With competition for scarce admissions spaces at the nation's elite colleges and universities at an all-time high, getting high scores on the SAT has become a national obsession. But where did this test come from and why do students take it? What does the SAT really measure?
FRONTLINE's "Secrets of the SAT" examines the importance of the SAT in the college admissions process. The film follows a group of San Francisco Bay Area high school seniors through the stressful college application process, raising troubling questions about how the most selective schools decide who gets in.
Drawing on the work of author Nicholas Lemann in his new book, The Big Test: The Secret History of the American Meritocracy, FRONTLINE looks at this never-before told story, from the SAT's origins in IQ testing to an overemphasis on standardized testing in the minds of today's students and parents. "The level of obsession over these tests is way out of proportion to what they actually measure," explains Lemann.
Originally, the SAT was designed to make the elite universities and colleges in America accessible to students based on standards of intelligence, not privilege. However, today's use of the test has fallen short of the revolutionizing effects its creators intended. SAT scores have a high correlation with family income, with young people from high-income families scoring higher than those from low income families. A large and persistent gap exists in the performance of different ethnic groups, with African-American and Latino students performing, on average, below white and Asian students [see Figure 1, "The Great Divide"].
The black-white test score gap, though large, eludes easy explanation. Psychology professor Claude Steele of Stanford University has conducted research that may partly explain this disparity. His studies focus on the way various groups lose confidence in their abilities under the high pressure setting of test-taking, an effect he calls "stereotype threat." "We are thinking of [the SAT] as some objective, uncontaminated measure of merit," says Steele. "It is not that."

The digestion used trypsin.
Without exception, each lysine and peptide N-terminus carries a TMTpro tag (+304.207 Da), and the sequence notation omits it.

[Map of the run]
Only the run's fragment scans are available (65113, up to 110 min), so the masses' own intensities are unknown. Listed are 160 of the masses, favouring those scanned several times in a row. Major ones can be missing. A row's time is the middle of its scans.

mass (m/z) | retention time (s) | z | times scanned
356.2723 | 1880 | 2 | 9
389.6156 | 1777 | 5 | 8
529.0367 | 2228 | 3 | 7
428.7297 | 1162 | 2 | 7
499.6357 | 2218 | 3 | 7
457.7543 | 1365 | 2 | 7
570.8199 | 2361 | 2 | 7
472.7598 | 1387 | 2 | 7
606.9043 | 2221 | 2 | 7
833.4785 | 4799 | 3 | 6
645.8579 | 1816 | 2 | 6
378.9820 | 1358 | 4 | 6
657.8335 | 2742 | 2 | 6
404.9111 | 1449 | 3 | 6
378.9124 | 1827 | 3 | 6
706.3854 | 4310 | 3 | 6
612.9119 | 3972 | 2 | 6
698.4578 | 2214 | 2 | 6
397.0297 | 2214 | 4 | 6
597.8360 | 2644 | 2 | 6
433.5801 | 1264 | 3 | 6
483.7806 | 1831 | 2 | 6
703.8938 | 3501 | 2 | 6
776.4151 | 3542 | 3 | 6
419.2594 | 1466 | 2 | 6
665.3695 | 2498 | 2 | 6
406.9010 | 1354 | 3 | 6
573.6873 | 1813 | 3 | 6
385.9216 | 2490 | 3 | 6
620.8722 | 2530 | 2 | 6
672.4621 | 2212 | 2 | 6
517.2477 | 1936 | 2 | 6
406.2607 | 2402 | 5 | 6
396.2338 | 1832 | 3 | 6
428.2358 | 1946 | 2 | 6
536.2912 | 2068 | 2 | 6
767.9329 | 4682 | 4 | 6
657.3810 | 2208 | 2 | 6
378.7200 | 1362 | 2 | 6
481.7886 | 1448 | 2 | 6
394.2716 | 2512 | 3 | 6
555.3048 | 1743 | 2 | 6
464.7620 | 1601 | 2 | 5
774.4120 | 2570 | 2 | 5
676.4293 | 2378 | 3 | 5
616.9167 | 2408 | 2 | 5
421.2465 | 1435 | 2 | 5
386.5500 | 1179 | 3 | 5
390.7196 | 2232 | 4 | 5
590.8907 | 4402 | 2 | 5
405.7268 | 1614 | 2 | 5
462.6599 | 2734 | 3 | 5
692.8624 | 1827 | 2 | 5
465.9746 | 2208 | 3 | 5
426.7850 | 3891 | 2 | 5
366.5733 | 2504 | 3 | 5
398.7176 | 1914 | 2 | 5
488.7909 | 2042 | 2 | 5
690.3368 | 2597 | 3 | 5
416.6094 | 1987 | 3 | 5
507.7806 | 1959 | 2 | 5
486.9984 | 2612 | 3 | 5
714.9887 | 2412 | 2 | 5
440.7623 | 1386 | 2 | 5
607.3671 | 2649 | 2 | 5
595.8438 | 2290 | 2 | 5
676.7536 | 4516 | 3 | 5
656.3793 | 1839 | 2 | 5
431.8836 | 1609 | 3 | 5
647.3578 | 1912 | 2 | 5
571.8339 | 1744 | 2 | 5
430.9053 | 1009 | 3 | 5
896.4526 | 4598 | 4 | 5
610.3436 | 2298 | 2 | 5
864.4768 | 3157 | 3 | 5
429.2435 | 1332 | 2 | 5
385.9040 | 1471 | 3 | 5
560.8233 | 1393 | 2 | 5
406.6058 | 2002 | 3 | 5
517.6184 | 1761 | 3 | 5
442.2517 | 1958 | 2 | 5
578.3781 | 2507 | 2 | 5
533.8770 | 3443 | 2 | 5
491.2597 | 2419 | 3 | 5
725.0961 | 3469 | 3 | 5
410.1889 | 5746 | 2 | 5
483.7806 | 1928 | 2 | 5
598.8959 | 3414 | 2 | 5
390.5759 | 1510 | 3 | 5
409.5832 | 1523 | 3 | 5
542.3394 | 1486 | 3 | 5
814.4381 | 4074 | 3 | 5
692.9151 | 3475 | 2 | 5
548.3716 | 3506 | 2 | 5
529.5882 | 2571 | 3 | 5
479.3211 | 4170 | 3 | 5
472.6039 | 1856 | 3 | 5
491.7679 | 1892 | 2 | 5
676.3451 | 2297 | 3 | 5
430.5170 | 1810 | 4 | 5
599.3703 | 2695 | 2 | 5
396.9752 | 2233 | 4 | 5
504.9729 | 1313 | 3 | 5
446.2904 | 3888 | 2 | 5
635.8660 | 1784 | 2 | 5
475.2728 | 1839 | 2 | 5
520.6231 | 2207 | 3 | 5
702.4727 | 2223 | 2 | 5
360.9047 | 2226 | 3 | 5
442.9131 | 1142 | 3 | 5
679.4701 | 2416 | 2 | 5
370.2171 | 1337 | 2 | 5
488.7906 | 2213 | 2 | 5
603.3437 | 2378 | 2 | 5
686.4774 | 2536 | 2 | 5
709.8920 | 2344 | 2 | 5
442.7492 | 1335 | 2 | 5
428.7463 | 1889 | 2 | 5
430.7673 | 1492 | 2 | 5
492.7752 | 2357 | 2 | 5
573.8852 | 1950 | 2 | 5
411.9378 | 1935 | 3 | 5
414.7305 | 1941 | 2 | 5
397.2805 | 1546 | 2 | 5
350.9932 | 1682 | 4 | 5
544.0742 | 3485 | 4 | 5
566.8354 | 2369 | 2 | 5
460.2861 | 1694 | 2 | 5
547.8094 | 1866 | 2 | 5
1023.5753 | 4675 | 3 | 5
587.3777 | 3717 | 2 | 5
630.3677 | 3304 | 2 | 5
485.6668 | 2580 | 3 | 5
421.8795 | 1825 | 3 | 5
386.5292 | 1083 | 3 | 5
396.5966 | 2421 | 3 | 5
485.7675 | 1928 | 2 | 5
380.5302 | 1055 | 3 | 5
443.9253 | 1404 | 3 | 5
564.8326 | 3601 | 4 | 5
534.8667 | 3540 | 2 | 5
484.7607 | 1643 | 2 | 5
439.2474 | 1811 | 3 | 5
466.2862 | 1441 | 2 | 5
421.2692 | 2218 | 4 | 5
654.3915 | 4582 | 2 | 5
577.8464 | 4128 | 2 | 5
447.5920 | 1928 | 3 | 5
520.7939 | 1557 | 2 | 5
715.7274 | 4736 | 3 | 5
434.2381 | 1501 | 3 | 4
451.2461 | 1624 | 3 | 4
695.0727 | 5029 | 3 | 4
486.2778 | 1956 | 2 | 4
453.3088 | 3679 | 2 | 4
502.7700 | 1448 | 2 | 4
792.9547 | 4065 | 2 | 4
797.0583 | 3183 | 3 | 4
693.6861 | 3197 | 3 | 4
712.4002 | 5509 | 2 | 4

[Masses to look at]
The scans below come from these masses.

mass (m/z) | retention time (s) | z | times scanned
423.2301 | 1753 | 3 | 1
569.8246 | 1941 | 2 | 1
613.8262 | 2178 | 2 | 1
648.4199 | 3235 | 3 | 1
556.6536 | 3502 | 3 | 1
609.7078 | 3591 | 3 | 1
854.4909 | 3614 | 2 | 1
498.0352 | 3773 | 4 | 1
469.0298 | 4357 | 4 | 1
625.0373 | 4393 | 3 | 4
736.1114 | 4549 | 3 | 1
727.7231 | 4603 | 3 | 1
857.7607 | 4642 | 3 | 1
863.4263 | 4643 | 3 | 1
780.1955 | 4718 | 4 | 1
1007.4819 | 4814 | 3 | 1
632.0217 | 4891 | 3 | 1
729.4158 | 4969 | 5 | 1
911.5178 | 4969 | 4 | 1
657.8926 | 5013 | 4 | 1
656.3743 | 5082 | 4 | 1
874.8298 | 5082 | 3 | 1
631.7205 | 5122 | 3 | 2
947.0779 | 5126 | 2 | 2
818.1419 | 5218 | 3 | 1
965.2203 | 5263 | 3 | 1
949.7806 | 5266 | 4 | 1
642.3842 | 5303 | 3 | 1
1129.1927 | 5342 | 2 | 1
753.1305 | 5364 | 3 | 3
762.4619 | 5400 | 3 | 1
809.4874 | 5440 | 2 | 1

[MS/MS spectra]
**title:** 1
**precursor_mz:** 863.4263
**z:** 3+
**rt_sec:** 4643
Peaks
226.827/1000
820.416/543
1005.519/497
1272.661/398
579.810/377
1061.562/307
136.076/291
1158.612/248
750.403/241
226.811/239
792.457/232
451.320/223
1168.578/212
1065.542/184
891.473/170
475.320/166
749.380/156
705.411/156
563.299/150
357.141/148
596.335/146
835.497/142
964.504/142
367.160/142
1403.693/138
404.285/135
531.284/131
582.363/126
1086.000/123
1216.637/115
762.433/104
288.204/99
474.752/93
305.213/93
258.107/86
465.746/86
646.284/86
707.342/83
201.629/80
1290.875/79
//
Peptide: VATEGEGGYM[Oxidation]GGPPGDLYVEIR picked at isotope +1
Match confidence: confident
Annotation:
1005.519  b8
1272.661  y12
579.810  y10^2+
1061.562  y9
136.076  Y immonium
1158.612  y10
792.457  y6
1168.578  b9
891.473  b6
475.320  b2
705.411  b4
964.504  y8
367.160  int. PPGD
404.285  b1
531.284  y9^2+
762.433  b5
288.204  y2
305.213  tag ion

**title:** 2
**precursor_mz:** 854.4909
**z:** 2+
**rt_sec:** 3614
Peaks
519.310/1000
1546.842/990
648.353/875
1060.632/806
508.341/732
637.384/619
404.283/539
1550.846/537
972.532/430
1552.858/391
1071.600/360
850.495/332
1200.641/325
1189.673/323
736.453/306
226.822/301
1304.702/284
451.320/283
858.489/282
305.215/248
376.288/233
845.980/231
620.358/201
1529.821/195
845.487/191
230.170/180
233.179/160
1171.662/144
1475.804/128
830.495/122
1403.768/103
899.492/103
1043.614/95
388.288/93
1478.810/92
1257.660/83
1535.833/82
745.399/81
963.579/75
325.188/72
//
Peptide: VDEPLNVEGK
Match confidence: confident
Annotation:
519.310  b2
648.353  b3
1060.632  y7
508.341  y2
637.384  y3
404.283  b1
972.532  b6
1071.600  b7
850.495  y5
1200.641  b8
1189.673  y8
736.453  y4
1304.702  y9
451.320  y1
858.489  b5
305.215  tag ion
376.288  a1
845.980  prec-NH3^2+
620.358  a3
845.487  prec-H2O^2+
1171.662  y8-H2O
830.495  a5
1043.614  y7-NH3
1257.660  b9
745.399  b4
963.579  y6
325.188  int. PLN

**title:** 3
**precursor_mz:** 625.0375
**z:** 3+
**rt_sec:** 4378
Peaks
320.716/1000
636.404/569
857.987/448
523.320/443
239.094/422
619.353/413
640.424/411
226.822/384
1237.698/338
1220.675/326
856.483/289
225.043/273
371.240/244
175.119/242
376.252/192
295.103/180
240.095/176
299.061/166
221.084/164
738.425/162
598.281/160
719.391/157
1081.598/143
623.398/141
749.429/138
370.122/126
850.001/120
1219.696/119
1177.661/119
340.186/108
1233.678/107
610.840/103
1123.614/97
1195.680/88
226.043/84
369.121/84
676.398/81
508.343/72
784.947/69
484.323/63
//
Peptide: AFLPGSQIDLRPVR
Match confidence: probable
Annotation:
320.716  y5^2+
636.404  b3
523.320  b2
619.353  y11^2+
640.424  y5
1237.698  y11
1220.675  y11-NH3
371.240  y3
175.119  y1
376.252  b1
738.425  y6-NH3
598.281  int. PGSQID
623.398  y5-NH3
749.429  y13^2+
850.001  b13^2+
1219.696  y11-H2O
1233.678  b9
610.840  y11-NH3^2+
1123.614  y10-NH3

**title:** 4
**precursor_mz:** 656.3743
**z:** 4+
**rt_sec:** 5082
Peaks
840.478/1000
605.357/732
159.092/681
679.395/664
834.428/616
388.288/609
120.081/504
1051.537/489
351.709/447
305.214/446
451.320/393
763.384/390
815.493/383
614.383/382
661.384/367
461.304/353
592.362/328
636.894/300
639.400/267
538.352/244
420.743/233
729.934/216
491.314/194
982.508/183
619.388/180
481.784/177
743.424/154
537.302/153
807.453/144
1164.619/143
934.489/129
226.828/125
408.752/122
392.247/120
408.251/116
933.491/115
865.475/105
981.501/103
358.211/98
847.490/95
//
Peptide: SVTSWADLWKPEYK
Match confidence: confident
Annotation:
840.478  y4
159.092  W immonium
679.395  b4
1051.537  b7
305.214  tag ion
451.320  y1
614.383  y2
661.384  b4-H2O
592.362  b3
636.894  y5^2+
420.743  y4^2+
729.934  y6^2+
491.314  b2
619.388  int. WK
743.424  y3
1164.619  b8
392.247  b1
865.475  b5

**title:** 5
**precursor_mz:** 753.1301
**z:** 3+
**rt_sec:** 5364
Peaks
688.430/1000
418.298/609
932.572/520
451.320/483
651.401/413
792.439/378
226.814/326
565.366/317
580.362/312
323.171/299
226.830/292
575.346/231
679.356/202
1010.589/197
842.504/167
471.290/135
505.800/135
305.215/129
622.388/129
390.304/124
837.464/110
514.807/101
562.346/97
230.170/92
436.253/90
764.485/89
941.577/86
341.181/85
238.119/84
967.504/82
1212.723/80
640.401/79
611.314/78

Until recently, affirmative action policies partially compensated for racial discrepancies in test scores. Now those very same programs are under attack across the country. "It's not that these universities are evil law-breakers," says Terence Pell, a lawyer at the Center for Individual Rights, which is suing the University of Michigan over its affirmative action policy. "It's that they are faced with very real disparities in standardized test scores."
To discover just how important SAT scores are to a student's future, FRONTLINE went inside the admissions process at the University of California at Berkeley, one of the country's most prestigious public universities and the "jewel in the crown" of the UC system. Berkeley's applicant pool has skyrocketed over the last decade. With 31,000 applications for 8,500 acceptance spots, it rivals the Ivy League in selectivity.
Berkeley administrators say the admissions process is shifting away from numbers and towards a more comprehensive evaluation. "I think in every case we get past the numbers," says Berkeley Director of Admissions Bob Laird. He explains that the University now considers the full range of a student's portfolio-course of study, class rank, essays, income, grades, and test scores-everything but race, which was banned when Proposition 209 was passed by California voters in 1996. Laird also notes that it is important to look at each applicant's record and to consider many factors, including their life circumstances.
Critics believe the limitations of the SAT require that it have a lesser role in college admissions. Others fear this would lead to grade inflation and a loss of standards. "We have built the American meritocracy on the rock of test scores," says the film's producer, Michael Chandler, "and we need to ask ourselves as a society what that means for the education of all students, not just students of color."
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